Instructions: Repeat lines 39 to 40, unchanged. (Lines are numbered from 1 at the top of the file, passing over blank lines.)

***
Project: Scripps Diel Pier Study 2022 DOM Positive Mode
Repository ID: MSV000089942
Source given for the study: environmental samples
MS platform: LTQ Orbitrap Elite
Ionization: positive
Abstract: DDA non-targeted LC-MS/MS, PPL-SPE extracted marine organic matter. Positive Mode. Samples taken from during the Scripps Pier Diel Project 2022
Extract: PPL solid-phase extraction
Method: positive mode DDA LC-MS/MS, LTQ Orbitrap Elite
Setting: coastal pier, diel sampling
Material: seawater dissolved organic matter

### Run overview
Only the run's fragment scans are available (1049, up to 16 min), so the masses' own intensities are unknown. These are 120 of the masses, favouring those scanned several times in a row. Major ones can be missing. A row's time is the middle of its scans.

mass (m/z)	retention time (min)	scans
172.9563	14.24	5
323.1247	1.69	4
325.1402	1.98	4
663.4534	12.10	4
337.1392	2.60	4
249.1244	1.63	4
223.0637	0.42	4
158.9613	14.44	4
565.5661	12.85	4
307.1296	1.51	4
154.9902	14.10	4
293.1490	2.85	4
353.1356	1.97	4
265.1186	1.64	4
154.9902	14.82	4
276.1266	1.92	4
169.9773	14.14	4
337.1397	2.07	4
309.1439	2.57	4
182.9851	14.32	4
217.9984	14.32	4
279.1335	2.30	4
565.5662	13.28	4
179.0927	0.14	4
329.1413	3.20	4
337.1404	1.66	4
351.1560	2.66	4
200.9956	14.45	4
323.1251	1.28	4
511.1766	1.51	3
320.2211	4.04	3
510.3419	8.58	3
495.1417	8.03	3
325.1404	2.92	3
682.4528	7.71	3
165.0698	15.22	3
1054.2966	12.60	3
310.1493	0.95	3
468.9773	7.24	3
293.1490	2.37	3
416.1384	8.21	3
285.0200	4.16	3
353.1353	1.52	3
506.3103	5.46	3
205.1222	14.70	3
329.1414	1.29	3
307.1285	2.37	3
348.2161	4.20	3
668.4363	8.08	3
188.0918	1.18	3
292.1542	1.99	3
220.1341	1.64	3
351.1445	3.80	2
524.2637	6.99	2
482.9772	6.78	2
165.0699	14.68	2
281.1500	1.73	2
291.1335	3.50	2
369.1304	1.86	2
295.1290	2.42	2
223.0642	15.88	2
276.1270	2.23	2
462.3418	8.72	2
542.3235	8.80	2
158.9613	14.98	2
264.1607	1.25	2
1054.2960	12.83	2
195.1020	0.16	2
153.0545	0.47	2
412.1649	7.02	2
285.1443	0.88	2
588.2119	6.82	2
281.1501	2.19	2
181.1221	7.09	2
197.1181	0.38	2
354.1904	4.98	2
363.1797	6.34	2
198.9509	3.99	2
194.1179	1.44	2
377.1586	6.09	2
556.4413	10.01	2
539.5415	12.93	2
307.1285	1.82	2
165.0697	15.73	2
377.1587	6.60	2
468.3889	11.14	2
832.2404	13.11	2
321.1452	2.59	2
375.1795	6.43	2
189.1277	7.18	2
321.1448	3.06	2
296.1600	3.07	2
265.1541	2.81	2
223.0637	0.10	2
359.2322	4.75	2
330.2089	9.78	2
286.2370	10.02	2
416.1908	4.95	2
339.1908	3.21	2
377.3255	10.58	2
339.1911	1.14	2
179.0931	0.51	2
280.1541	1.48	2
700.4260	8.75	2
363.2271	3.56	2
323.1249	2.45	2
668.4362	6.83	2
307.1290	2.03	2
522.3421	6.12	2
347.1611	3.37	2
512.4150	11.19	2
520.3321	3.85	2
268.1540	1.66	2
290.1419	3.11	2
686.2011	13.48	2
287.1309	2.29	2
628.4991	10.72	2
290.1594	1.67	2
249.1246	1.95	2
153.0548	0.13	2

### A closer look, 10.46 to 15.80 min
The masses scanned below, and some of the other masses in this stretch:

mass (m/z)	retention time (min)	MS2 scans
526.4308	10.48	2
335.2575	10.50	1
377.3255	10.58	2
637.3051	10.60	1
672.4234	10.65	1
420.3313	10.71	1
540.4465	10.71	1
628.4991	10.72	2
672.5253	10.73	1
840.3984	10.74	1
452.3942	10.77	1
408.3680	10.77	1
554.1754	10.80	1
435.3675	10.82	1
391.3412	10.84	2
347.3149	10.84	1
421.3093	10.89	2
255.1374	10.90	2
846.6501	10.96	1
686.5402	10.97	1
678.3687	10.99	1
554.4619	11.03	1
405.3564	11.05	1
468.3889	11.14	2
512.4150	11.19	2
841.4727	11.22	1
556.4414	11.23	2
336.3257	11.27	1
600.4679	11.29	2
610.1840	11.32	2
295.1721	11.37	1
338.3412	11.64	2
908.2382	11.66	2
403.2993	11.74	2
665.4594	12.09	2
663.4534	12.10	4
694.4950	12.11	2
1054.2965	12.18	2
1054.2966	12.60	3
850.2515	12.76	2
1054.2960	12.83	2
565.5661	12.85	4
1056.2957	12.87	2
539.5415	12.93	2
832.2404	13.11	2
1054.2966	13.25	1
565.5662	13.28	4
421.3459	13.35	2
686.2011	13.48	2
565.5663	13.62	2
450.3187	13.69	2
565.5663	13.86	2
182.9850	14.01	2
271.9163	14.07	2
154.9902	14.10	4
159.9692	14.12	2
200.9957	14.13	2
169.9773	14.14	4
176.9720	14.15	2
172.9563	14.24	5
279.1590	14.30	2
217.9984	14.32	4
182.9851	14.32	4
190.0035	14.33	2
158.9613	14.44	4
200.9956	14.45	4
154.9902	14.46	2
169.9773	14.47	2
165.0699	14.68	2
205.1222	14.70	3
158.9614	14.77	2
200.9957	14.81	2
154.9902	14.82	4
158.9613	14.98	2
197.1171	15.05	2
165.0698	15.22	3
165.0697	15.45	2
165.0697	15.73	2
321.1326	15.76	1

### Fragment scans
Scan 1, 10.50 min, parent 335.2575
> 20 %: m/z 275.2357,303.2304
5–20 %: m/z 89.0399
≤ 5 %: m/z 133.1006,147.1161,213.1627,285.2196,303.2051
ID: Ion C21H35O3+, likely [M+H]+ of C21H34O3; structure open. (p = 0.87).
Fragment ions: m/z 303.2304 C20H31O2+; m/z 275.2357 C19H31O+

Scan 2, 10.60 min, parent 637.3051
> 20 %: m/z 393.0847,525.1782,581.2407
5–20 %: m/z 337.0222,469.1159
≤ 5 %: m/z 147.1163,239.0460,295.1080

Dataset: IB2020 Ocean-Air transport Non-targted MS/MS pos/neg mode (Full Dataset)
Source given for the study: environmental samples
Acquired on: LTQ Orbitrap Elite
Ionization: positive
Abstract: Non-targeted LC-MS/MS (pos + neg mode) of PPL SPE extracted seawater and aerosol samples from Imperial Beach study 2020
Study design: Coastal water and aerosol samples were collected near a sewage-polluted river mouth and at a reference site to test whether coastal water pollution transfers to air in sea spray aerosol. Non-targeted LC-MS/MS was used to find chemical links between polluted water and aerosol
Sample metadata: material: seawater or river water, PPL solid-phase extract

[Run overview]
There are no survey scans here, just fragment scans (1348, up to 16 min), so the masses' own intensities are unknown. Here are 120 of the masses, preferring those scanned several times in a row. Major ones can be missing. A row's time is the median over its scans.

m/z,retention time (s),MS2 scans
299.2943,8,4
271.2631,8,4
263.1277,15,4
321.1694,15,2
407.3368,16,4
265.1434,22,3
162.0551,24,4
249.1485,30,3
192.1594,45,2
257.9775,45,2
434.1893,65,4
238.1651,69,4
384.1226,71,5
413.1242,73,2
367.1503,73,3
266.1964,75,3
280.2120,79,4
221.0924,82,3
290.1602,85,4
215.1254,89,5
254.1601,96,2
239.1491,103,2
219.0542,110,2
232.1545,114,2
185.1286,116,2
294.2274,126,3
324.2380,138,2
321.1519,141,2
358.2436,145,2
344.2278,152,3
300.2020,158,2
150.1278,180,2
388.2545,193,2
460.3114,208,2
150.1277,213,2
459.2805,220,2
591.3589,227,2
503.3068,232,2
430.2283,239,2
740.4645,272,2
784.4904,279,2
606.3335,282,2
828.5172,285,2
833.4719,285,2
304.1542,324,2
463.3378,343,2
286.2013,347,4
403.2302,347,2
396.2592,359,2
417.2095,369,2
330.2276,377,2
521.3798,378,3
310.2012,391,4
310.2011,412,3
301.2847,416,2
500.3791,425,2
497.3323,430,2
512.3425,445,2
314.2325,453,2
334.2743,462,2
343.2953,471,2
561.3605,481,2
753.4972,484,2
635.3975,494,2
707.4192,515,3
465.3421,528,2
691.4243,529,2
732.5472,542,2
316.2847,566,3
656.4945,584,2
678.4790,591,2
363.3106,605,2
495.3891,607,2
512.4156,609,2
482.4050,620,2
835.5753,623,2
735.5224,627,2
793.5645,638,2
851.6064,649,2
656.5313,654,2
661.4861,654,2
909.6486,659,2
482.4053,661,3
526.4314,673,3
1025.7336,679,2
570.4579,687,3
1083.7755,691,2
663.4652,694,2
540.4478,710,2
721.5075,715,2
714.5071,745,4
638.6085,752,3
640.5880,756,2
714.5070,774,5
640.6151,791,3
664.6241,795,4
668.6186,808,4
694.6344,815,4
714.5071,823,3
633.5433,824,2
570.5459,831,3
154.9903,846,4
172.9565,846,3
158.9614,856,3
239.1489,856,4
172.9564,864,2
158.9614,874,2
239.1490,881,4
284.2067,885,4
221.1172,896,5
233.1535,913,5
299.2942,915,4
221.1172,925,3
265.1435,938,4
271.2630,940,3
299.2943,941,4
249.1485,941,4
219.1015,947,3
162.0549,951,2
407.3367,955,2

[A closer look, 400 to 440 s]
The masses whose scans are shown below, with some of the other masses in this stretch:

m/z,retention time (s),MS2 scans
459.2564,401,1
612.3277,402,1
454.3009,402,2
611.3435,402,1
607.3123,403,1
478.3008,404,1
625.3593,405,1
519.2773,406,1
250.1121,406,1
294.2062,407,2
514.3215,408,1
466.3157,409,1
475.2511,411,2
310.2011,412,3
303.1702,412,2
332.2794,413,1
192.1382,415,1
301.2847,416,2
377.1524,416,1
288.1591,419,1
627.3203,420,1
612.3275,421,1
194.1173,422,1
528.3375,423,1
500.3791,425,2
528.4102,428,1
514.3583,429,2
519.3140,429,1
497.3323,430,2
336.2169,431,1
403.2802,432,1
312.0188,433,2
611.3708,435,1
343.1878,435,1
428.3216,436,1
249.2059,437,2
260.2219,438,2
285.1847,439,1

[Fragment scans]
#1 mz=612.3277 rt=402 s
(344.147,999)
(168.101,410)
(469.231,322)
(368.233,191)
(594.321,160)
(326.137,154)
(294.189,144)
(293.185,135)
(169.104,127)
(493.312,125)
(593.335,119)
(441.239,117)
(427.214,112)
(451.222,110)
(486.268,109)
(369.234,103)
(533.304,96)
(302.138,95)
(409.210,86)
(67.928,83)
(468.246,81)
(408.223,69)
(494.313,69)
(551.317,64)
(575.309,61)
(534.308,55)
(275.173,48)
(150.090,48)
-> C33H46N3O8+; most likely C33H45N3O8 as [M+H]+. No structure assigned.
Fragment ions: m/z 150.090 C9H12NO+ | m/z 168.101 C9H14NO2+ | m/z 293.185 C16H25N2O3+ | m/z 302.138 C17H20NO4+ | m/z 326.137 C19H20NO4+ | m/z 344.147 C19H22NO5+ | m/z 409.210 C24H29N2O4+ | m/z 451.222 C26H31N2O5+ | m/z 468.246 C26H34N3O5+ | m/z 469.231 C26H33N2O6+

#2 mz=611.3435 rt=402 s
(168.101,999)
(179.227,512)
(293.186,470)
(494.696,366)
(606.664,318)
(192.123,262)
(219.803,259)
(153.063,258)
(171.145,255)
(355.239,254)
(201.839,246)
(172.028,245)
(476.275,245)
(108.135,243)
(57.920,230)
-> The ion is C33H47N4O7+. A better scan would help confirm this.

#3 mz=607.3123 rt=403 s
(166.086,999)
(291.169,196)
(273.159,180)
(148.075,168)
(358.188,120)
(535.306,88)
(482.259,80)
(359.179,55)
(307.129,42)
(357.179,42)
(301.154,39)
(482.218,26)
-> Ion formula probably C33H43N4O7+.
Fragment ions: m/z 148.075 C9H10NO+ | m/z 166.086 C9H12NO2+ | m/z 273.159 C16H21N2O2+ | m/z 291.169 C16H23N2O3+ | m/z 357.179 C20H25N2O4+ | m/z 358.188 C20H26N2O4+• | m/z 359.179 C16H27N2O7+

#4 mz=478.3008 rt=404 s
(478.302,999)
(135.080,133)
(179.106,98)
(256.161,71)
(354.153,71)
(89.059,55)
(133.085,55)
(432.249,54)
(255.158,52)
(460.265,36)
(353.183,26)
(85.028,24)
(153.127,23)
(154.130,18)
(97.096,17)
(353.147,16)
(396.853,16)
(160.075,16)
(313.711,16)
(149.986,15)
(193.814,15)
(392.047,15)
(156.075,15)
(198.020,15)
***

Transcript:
337.1404	1.66	4
351.1560	2.66	4